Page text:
Respiratory viruses cause acute respiratory illness (ARI) in early childhood, but their effect on subsequent ARI admissions is not fully understood. This study aimed to determine the association between initial ARI admission because of viruses including human rhinovirus (HRV), respiratory syncytial virus (RSV), human adenovirus (HAdV) and human metapneumovirus (hMPV) and the risk of ARI readmission in children.
Clinical information and nasopharyngeal swab samples were collected from children <2 years old at their initial ARI admission in Nha Trang, Vietnam, from January 2007 to April 2012. The incidence of ARI readmission during the follow-up period (initial admission to 5 years of age) was compared between children with and without 1 of 13 respiratory viruses (influenza virus A, influenza virus B, RSV, hMPV, parainfluenza virus-1, parainfluenza virus-2, parainfluenza virus-3 and parainfluenza virus-4, HRV, human coronavirus-229E, human coronavirus-OC43, HAdV and human bocavirus) at initial admission.
A total of 1941 children were enrolled in the study. Viruses were detected in 1254 (64.6%) children at enrollment; HRV, RSV, HAdV and hMPV were detected in 499 (25.7%), 439 (22.6%), 156 (8.0%) and 47 (2.4%) children, respectively. During the follow-up period (4572.7 person-years), 277 children were readmitted with ARI. Virus-related ARI initial admission was associated with an increased risk of ARI readmission for children who were initially admitted before 6 months of age (adjusted rate ratio, 1.6; 95% confidence interval: 1.1–2.5). HAdV (4.6; 1.8–11.9), hMPV (20.4; 6.2–66.9) and HRV (1.6; 1.0–2.4) were independently associated with the outcome. These associations were not observed for children whose initial admission occurred after 6 months of age.
HAdV-, hMPV- and HRV-related initial ARI admissions, when occurring during early infancy, increased the risk of subsequent ARI-related readmission.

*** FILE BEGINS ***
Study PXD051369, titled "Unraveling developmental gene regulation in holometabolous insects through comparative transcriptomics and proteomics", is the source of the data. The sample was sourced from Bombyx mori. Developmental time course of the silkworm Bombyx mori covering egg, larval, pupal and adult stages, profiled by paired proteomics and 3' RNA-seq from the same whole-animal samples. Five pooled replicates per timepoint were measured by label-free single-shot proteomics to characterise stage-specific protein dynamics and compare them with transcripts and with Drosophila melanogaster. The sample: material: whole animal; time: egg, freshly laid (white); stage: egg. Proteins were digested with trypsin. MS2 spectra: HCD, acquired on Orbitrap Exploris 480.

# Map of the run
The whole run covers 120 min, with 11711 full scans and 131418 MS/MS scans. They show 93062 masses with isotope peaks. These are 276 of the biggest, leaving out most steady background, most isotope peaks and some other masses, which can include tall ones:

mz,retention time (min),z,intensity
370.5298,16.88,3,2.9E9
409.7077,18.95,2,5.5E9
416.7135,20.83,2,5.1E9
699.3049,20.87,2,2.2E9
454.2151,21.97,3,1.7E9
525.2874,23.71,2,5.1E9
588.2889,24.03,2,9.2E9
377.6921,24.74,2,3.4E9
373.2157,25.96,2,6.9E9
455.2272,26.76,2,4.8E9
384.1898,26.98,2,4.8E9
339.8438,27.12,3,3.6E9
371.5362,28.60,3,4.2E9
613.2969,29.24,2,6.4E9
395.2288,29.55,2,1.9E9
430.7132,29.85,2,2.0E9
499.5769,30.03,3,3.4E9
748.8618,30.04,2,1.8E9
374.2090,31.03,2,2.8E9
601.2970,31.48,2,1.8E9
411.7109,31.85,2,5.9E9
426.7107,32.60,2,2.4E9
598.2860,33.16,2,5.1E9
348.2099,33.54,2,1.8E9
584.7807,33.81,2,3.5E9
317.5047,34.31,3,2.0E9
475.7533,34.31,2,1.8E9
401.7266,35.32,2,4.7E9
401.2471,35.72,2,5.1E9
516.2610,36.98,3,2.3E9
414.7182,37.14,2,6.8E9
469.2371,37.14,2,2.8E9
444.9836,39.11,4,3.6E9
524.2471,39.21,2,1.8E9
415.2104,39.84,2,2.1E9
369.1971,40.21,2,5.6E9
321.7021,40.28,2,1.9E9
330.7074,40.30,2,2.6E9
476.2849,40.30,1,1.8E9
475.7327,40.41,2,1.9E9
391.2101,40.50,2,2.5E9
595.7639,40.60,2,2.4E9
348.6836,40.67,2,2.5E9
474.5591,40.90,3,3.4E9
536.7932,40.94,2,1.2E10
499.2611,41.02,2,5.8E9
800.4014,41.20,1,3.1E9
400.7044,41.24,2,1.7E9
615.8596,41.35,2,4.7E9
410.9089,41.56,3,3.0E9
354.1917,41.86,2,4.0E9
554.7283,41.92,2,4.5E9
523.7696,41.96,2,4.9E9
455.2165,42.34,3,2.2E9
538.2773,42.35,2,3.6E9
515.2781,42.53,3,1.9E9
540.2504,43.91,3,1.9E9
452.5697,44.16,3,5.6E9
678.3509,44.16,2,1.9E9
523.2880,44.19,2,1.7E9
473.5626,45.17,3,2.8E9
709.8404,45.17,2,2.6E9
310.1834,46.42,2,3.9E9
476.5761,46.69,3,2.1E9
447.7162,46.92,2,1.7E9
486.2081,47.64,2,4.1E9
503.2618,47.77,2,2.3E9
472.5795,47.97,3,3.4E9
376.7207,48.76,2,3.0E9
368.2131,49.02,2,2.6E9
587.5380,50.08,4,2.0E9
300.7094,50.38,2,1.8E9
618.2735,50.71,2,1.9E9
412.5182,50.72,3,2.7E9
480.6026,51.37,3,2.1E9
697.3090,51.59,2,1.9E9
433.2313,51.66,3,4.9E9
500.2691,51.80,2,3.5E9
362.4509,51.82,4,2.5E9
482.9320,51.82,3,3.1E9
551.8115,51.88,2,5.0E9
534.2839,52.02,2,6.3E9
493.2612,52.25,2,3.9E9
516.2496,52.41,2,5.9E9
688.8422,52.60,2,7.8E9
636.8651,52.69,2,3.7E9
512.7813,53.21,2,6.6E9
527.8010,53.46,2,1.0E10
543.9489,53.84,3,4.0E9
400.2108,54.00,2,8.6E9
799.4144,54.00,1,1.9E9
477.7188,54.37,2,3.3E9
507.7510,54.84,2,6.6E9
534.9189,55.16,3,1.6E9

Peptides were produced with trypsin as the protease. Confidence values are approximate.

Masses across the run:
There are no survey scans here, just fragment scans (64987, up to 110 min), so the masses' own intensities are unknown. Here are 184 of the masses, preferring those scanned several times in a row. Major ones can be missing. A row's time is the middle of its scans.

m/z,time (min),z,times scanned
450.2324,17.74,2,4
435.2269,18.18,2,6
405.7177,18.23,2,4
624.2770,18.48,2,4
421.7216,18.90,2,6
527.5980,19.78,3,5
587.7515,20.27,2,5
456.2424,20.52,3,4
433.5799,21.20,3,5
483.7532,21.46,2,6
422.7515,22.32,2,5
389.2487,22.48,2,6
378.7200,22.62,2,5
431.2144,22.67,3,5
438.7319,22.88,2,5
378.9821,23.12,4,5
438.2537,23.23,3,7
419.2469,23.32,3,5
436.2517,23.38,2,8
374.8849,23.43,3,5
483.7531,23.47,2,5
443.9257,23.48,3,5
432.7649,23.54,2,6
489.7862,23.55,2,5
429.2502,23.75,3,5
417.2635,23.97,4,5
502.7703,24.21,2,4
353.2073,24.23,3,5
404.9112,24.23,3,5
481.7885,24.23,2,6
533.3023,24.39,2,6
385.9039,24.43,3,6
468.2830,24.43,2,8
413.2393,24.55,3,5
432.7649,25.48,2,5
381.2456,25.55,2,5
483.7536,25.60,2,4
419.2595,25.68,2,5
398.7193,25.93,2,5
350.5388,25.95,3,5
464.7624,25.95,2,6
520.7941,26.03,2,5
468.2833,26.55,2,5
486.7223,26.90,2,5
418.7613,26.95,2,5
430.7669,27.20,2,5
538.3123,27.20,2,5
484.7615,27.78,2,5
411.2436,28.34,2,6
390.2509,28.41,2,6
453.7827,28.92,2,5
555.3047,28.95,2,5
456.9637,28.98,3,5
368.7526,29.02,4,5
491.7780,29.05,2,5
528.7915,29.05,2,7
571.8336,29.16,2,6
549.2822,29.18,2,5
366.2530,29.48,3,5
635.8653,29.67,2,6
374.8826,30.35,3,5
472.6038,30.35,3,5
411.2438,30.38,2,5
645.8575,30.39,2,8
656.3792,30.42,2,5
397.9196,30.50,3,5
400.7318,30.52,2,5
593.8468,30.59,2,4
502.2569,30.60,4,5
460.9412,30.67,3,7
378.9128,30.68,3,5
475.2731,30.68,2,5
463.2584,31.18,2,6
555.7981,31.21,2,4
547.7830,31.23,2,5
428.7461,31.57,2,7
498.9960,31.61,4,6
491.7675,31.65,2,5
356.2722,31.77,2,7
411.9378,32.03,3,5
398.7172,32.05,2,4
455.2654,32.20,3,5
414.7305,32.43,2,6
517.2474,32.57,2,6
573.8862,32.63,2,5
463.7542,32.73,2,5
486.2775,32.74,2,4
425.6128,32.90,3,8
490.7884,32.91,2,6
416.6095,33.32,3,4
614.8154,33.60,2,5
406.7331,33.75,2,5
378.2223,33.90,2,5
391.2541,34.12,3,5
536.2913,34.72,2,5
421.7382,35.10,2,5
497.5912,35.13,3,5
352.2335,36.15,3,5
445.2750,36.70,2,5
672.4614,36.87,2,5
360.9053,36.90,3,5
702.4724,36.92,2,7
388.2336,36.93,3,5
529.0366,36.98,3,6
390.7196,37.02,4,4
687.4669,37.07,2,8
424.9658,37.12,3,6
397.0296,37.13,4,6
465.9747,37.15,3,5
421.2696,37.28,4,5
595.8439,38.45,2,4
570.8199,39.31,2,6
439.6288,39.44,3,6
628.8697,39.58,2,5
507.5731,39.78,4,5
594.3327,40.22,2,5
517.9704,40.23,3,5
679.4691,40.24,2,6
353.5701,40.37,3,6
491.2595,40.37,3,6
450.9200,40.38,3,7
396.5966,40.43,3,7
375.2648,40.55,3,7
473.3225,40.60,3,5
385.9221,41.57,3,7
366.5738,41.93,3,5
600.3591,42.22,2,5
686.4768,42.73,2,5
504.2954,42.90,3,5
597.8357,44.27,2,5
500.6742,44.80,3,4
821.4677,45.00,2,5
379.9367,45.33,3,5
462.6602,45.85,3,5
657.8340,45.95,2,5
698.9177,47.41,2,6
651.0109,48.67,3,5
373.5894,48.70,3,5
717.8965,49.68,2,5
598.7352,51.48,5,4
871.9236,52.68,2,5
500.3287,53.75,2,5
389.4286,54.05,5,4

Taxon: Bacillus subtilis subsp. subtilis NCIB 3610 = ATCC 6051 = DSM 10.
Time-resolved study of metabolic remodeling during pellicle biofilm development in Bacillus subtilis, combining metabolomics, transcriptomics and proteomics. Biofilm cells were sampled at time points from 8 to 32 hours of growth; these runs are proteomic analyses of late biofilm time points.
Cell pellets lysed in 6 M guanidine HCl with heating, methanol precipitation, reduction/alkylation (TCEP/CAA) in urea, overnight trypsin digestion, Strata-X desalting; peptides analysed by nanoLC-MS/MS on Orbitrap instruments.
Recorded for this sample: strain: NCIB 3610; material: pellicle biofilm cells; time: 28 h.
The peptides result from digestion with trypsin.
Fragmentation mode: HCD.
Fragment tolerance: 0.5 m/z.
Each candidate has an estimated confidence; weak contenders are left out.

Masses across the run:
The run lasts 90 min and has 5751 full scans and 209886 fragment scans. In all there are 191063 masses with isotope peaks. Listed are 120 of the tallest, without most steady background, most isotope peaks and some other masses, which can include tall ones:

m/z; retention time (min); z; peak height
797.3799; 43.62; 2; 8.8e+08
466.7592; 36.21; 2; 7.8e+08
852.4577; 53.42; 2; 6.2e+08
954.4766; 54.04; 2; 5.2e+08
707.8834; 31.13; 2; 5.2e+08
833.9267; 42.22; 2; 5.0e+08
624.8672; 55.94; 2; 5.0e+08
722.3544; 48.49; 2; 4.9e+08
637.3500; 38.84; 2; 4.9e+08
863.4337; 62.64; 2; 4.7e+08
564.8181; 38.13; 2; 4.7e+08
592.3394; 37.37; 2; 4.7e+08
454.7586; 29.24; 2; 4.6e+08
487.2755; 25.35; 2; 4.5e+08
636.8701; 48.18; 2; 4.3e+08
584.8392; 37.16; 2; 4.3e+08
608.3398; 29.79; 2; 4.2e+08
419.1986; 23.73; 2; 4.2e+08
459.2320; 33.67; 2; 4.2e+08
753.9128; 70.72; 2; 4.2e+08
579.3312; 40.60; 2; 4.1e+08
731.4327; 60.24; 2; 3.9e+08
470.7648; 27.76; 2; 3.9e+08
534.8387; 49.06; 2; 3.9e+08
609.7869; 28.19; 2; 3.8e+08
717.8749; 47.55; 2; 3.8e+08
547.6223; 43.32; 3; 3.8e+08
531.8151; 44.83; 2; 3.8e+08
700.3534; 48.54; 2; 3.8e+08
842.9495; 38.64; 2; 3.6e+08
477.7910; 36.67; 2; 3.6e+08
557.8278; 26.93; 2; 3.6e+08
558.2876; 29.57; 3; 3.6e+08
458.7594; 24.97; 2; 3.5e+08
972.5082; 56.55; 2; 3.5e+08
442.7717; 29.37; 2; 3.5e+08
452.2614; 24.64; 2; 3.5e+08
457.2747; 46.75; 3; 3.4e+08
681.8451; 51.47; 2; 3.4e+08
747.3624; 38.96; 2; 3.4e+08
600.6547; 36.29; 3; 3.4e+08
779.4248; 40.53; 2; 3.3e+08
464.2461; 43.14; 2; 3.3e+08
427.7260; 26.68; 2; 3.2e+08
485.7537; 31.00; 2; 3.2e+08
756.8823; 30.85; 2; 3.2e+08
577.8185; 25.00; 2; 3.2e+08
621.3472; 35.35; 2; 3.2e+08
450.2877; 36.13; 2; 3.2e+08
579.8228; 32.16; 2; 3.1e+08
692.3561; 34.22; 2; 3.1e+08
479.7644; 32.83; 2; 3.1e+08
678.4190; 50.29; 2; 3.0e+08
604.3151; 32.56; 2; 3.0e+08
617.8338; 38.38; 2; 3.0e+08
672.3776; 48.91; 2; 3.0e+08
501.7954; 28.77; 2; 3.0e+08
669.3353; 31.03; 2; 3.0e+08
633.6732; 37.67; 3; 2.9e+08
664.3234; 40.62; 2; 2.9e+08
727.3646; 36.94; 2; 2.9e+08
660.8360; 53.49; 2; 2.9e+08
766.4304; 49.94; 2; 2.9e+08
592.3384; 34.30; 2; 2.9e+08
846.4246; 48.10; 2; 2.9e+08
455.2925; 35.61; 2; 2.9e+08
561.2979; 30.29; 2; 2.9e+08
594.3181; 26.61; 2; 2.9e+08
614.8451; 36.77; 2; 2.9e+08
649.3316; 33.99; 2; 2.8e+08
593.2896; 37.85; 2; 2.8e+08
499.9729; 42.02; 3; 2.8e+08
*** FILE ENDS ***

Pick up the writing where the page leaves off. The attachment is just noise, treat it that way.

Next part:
From the *Department of Pediatric Infectious Diseases
†Department of Clinical Medicine, Institute of Tropical Medicine, Nagasaki University, Nagasaki, Japan
‡Department of Bacteriology, National Institute of Hygiene and Epidemiology, Hanoi, Vietnam
§Graduate School of Biomedical Sciences, Nagasaki University, Nagasaki, Japan
¶Department of Pediatrics, Nagasaki University Hospital, Nagasaki, Japan.
Accepted for publication March 12, 2018.
This was a collaborative research effort between Nagasaki University (Japan), NIHE (Vietnam), Khanh Hoa Provincial Public Health Service (Vietnam) and Khanh Hoa General Hospital (Vietnam).
The study was supported by the Japan Initiative for Global Research Network on Infectious Diseases (J-GRID; grant number 10008012) from Ministry of Education, Culture, Sport, Science & Technology in Japan; Japan Agency for Medical Research and Development (AMED; grant number 21406028); Grants-in-Aid for Scientific Research (Japan Society for the Promotion of Science; grant number 15K09571 and Morinaga Hoshikai.
The authors have no conflicts of interest to disclose.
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Address for correspondence: Lay-Myint Yoshida, MD, PhD, Department of Pediatric Infectious Diseases, Institute of Tropical Medicine, Nagasaki University, 1-12-4 Sakamoto, Nagasaki 852–8523, Japan. E-mail: firstname.lastname@example.org.